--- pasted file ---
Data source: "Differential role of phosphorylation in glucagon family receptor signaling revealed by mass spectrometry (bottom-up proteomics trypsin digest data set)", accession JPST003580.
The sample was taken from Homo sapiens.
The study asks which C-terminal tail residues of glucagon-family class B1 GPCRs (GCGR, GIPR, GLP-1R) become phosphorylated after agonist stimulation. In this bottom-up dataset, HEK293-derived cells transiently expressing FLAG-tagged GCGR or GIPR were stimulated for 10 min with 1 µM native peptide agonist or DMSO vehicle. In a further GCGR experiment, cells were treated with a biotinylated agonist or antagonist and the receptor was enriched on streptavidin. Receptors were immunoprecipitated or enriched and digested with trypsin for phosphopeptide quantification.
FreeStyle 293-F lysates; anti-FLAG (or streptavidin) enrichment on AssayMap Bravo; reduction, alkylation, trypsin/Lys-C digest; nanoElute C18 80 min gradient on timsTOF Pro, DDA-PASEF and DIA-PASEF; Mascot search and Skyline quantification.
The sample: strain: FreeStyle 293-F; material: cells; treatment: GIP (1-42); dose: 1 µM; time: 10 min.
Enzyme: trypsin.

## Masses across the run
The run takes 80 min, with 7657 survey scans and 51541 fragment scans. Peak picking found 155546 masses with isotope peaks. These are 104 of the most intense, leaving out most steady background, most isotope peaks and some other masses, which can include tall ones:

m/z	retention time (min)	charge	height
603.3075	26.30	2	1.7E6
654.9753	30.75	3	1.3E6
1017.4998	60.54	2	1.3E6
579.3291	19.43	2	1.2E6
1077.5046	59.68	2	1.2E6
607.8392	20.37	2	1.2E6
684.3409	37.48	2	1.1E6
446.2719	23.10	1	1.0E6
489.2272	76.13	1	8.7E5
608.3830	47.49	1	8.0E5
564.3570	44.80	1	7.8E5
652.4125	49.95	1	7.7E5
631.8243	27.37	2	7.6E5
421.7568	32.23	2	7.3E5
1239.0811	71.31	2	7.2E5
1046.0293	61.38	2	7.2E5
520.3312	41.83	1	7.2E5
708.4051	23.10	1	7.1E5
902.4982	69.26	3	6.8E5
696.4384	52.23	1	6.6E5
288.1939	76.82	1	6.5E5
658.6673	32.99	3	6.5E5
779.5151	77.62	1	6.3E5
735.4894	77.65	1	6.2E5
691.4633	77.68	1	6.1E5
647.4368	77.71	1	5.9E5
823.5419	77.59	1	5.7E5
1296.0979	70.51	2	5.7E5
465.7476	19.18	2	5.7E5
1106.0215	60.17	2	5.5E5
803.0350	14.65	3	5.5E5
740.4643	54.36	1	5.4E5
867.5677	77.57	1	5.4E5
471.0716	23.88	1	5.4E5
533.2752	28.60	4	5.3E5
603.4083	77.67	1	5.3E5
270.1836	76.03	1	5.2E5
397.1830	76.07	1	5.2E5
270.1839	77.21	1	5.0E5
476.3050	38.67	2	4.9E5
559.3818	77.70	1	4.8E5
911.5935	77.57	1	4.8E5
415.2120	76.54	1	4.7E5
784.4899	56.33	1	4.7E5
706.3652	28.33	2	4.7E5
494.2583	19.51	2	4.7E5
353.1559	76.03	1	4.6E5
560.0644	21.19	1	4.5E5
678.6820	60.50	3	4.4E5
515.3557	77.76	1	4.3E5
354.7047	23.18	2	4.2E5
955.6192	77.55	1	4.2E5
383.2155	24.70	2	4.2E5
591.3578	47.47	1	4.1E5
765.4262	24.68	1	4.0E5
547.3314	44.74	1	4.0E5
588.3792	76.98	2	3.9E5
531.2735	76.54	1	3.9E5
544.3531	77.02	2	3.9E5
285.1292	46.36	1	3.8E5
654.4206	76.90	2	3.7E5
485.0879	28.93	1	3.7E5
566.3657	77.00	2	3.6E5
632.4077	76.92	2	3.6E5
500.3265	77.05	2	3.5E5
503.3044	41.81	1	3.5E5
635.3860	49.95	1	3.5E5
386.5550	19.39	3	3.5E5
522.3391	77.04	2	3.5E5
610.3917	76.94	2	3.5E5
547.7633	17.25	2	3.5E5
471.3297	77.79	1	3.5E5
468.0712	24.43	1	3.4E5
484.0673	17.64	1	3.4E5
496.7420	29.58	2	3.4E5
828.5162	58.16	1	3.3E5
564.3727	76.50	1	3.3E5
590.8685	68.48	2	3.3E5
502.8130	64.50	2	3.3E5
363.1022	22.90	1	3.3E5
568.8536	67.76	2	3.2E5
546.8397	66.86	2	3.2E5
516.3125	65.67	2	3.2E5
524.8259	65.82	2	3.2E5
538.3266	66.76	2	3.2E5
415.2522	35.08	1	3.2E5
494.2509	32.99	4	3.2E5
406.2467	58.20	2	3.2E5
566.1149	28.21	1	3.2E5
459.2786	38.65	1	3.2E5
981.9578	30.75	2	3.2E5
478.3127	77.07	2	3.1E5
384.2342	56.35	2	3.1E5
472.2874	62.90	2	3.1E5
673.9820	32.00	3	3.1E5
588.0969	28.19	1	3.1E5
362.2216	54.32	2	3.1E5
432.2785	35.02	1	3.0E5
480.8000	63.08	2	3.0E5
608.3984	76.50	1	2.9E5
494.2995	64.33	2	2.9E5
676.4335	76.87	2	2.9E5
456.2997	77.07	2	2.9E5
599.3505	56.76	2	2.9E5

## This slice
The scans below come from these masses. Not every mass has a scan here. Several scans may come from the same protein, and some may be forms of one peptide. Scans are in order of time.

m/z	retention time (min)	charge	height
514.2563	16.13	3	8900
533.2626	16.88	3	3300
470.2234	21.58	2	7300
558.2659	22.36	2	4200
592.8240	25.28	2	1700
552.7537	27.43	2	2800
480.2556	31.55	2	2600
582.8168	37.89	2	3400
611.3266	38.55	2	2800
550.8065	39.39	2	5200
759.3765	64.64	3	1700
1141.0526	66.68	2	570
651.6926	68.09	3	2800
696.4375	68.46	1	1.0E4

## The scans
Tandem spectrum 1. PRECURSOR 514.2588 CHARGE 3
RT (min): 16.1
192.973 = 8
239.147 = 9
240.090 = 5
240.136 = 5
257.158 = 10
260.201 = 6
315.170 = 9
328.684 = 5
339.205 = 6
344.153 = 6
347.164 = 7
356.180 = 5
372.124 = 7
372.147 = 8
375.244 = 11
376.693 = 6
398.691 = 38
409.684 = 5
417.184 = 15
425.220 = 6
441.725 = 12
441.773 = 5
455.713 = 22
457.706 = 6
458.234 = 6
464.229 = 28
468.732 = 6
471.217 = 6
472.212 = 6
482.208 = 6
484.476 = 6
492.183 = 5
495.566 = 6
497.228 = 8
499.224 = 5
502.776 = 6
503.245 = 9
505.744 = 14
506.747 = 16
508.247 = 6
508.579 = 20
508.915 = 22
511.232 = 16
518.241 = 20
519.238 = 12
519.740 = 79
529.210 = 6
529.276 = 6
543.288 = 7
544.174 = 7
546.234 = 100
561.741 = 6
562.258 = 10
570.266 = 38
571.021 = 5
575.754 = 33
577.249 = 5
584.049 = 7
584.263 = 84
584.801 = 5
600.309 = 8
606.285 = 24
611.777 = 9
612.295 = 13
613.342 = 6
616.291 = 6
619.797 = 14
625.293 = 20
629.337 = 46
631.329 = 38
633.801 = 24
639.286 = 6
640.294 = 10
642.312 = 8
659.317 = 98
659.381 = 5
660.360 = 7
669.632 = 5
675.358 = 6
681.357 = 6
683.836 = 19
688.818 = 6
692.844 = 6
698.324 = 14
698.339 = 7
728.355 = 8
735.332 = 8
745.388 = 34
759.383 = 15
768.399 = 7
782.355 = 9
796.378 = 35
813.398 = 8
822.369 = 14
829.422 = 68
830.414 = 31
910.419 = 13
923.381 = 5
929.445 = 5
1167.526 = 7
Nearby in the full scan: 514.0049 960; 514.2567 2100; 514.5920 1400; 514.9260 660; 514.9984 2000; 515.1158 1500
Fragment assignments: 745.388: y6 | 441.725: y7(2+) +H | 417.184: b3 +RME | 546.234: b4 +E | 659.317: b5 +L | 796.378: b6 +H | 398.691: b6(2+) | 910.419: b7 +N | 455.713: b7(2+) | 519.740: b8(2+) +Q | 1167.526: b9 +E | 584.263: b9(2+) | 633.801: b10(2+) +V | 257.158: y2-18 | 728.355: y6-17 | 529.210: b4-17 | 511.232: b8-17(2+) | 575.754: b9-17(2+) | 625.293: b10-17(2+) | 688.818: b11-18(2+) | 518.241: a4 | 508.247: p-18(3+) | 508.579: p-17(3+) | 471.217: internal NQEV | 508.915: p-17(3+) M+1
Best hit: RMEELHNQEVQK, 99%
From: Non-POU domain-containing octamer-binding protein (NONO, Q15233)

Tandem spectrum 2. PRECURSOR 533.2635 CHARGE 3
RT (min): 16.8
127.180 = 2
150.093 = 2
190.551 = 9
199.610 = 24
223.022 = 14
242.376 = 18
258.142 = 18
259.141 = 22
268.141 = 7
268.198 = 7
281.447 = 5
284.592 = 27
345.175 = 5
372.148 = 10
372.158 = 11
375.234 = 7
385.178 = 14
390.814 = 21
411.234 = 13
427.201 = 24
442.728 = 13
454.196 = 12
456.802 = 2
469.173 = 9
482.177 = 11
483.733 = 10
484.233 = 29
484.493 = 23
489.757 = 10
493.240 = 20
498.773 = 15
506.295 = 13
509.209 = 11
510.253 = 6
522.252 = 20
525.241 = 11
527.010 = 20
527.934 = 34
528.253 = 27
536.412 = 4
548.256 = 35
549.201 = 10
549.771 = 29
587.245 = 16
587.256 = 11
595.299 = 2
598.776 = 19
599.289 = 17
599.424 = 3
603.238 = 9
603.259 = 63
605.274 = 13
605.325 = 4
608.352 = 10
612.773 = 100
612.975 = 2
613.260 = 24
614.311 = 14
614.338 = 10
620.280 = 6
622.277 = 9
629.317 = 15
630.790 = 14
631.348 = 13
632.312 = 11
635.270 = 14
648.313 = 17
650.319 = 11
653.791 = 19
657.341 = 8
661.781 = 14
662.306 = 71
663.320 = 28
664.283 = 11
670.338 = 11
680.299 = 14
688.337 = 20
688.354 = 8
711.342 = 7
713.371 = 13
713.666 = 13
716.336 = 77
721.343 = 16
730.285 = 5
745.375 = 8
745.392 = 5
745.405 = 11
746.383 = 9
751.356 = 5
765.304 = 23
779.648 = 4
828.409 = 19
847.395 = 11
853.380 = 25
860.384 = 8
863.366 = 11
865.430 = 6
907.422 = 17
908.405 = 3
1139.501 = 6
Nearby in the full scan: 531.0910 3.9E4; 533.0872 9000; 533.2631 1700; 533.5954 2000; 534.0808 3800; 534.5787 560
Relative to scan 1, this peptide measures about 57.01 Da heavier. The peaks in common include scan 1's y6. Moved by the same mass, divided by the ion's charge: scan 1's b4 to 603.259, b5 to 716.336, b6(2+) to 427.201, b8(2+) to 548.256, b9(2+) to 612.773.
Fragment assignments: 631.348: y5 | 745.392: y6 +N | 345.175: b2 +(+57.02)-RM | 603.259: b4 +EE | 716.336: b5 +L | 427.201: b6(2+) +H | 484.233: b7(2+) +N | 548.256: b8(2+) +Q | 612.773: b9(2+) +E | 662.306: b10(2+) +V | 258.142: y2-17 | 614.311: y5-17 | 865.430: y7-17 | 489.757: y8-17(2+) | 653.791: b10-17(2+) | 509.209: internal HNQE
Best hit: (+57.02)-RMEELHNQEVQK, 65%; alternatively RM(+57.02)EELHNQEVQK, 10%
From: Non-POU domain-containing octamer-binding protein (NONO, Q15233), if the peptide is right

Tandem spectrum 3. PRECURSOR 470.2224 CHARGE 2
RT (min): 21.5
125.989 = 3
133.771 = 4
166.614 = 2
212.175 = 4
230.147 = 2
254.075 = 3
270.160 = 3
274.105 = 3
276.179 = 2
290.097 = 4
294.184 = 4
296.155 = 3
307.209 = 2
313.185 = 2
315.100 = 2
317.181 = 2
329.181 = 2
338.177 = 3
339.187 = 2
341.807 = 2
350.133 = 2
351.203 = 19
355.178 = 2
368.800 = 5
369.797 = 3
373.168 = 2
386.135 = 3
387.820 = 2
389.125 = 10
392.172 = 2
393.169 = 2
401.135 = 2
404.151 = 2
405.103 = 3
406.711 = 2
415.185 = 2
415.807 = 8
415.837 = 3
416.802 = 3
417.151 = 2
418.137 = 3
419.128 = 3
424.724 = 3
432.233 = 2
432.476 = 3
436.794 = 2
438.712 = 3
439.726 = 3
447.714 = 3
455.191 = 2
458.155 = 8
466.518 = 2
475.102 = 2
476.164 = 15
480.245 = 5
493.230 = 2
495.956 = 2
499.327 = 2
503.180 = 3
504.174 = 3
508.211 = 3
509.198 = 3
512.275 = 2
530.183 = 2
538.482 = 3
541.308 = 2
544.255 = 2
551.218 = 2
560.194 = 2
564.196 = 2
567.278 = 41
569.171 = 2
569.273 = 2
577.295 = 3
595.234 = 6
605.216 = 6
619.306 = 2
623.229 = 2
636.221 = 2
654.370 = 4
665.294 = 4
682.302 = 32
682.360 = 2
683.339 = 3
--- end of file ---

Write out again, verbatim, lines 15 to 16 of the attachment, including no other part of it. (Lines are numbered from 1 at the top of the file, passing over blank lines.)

607.8392	20.37	2	1.2E6
684.3409	37.48	2	1.1E6